Not surprisingly, considering this is a book by a Christian writer, sold in a Christian bookshop, belief in God plays a significant part in the lives of the major characters. Each of them has their own faith struggles and the ways they resolve those struggles is not always beneficial to them or those around them. It becomes clear that religious belief, and even devotion, can be a destructive force if its foundations are faulty, but can be a vital help when based on something legitimate.

One interesting dilemma I found within the story was the extent to which characters could justify their actions by appealing to a sense of greater good, or the pursuit of justice. The bending of truth is portrayed as an acceptable necessity in the case of the “good guys”, because their actions are in the name of pursuing justice. But in reality I have a problem accepting their end justifies the means outlook is any more acceptable than the same kind of mindset applied to the “villain” of the story.

 

More about the author and her books here:

Irene Hannon Official site

Body Snatchers

I warn you that what you’re starting to read is full of loose ends and unanswered questions. It will not be neatly tied up at the end, everything resolved and satisfactorily explained. Not by me it won’t, anyway. Because I can’t say I really know exactly what happened, or why, or just how it began, how it ended, or if it has ended; and I’ve been right in the thick of it.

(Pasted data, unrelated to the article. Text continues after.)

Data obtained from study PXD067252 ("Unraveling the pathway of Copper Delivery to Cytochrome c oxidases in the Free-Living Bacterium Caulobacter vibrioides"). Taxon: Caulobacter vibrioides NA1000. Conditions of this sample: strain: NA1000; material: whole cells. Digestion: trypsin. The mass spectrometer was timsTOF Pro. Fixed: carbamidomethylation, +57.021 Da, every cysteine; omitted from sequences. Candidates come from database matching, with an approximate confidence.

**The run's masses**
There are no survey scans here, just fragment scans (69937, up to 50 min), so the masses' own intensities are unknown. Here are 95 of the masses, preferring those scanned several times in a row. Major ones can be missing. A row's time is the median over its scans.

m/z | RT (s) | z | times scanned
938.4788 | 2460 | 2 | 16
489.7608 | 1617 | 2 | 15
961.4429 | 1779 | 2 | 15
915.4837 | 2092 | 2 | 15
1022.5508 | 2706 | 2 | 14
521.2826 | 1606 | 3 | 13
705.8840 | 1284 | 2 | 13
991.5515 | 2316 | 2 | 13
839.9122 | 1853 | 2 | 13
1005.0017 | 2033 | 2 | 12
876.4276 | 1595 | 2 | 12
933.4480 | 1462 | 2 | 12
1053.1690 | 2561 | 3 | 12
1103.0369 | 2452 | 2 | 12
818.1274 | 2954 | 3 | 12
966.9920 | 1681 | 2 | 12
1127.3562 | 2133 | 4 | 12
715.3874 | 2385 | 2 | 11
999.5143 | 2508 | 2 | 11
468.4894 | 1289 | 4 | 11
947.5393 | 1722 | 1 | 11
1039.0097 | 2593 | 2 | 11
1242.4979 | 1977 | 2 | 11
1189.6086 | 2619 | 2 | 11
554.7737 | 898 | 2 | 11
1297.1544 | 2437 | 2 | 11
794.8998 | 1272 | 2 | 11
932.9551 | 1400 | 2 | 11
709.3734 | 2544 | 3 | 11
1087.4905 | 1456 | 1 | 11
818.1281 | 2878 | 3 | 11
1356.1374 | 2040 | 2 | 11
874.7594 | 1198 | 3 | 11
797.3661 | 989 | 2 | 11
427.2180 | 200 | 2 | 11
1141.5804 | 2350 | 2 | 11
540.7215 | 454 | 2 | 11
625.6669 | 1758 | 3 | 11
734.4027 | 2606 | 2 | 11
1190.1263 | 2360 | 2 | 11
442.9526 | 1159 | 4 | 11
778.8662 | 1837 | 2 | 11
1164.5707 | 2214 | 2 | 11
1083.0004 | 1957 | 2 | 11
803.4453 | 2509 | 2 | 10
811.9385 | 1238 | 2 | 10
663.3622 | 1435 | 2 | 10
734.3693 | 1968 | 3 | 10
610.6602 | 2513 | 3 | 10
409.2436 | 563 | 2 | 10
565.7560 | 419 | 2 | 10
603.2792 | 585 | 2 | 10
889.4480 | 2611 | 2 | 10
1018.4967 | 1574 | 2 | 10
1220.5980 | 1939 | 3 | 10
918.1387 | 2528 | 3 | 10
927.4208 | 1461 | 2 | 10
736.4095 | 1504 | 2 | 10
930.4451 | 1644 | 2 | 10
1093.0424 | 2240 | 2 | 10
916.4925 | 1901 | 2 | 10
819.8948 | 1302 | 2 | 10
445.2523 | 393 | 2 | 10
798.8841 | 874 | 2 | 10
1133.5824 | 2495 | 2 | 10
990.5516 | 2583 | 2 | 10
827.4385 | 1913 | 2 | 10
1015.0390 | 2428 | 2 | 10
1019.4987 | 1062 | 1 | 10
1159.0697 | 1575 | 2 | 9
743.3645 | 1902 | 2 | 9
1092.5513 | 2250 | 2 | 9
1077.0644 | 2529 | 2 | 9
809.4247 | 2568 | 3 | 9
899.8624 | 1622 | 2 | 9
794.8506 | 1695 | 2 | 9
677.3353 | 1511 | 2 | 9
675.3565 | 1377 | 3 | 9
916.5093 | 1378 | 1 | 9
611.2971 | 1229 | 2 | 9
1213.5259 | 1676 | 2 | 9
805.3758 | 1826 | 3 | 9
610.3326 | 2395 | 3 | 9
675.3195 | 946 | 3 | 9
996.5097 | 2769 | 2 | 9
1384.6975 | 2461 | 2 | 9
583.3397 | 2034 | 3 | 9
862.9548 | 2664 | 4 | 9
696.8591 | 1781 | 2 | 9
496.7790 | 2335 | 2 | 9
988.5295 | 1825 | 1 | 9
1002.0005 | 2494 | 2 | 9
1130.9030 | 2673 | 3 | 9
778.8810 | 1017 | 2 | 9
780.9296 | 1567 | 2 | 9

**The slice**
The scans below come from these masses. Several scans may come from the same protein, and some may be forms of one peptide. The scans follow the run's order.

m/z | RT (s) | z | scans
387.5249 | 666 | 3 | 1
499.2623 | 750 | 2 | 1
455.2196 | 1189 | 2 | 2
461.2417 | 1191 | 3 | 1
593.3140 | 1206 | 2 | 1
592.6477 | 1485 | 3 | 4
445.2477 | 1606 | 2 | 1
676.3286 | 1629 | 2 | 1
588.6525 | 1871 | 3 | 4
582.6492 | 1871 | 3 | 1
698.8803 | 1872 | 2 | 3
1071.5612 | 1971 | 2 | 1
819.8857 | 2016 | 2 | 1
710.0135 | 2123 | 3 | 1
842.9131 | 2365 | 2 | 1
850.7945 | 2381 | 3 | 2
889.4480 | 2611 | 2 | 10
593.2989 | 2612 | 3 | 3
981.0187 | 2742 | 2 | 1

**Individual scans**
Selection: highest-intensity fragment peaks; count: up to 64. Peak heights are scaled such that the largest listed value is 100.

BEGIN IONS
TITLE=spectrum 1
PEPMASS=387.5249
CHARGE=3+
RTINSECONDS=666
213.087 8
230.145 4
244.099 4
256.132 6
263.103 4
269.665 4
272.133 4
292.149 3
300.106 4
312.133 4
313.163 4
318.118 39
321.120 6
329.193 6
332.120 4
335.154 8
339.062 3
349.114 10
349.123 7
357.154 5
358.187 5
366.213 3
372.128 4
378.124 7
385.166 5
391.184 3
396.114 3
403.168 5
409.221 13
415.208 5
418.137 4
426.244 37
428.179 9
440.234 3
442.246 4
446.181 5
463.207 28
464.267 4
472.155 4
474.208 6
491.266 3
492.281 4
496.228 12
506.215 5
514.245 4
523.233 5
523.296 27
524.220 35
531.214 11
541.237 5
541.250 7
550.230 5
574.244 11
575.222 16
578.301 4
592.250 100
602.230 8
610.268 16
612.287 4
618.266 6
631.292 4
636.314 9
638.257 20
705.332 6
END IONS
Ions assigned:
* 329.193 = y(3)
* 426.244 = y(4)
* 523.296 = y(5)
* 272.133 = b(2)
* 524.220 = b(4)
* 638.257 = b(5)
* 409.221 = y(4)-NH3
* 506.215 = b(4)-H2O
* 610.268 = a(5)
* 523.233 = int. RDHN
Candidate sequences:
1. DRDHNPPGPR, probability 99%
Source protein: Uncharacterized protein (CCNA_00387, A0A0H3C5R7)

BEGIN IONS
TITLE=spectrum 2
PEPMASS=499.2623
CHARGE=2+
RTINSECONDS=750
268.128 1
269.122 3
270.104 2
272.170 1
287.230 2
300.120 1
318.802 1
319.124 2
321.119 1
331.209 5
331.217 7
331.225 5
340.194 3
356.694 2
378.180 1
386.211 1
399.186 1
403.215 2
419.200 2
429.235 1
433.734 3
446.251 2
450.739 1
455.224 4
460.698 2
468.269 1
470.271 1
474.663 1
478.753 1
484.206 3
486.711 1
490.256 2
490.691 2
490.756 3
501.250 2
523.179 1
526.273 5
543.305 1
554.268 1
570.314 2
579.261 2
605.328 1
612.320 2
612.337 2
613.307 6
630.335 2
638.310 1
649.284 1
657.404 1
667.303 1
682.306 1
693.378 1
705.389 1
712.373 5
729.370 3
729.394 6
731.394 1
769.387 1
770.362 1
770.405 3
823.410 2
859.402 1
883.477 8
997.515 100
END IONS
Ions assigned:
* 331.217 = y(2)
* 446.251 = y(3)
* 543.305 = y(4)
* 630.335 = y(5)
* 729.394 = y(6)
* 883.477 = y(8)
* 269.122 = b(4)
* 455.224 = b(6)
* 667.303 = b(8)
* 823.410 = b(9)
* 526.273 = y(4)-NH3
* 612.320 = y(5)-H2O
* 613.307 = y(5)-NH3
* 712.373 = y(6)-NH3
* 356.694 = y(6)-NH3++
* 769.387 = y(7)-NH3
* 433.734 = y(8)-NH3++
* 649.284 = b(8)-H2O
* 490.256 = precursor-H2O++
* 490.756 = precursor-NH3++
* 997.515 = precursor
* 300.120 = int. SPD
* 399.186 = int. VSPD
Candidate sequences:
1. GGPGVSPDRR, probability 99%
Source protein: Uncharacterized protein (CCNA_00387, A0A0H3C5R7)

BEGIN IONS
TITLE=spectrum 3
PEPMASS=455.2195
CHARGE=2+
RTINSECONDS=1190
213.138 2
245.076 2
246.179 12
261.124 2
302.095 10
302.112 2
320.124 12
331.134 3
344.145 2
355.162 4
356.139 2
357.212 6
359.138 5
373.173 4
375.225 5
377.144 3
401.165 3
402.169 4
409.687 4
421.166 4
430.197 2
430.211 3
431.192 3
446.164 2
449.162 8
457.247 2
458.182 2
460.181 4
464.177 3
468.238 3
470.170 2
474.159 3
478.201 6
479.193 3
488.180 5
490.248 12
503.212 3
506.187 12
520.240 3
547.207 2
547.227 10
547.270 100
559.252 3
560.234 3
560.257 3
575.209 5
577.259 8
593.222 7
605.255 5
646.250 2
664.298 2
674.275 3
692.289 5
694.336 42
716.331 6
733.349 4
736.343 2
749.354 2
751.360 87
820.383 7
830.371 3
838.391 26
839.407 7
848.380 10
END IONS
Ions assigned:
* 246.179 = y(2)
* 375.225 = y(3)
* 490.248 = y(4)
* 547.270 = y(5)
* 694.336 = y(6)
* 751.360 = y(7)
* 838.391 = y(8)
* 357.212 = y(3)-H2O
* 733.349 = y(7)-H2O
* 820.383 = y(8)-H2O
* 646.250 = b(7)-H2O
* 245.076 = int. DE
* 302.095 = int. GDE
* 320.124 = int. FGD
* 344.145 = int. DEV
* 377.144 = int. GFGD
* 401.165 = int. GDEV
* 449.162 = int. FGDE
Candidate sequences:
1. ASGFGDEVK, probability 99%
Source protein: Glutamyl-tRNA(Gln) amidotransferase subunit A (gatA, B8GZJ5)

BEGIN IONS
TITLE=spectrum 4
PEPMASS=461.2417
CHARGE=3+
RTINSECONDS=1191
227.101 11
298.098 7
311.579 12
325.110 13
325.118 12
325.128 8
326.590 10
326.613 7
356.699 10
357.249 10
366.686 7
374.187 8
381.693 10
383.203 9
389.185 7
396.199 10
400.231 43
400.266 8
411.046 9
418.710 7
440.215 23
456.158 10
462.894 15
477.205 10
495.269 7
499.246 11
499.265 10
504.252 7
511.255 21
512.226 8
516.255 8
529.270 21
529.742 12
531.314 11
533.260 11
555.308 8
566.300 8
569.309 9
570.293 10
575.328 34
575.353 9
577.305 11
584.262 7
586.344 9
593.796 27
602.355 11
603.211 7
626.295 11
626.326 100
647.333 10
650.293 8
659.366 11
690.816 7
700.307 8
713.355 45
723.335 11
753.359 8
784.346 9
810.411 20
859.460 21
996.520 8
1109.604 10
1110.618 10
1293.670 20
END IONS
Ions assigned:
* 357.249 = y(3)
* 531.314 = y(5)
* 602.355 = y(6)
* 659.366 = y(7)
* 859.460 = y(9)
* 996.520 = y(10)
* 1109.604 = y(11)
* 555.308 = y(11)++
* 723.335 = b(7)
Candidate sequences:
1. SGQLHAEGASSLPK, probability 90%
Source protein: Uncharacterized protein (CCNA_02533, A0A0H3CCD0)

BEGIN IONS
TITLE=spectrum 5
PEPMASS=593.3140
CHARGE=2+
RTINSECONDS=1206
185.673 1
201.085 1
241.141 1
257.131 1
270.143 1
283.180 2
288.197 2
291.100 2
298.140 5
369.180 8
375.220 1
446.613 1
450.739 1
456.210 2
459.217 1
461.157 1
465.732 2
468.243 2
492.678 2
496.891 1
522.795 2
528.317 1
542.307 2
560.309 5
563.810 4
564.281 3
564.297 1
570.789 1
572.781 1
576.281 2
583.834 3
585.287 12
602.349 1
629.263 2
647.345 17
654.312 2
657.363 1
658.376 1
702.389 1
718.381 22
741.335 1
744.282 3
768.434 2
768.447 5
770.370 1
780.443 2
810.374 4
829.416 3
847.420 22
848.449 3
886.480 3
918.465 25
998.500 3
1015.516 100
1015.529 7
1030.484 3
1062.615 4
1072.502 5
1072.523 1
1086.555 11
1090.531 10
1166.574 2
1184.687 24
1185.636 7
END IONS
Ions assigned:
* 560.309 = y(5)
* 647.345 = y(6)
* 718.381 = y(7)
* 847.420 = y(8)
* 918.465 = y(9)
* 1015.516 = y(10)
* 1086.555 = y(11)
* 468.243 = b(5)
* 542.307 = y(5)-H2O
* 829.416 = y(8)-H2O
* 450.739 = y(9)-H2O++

The 1970s film The Invasion of the Body Snatchers was my introduction to the Body Snatcher stories.

Alien plant spores drift to earth and start to replicate, and replace, the (mostly human) life it encounters. Everything about the resulting “people” remains the same, apart from a lack of genuine emotion. The memories are retained, as are all physical features, so the invaders are unnoticed until it’s too late.

After seeing the 70s film, I found there had been an earlier version released around 20 years previously. The older version had been slightly sanitised, originally having a much darker conclusion. The changes made gave it a more hopeful conclusion, but in my opinion weakened the film. The 70s film addressed that weakness, and even contained a scene referencing the original conclusion of the earlier film.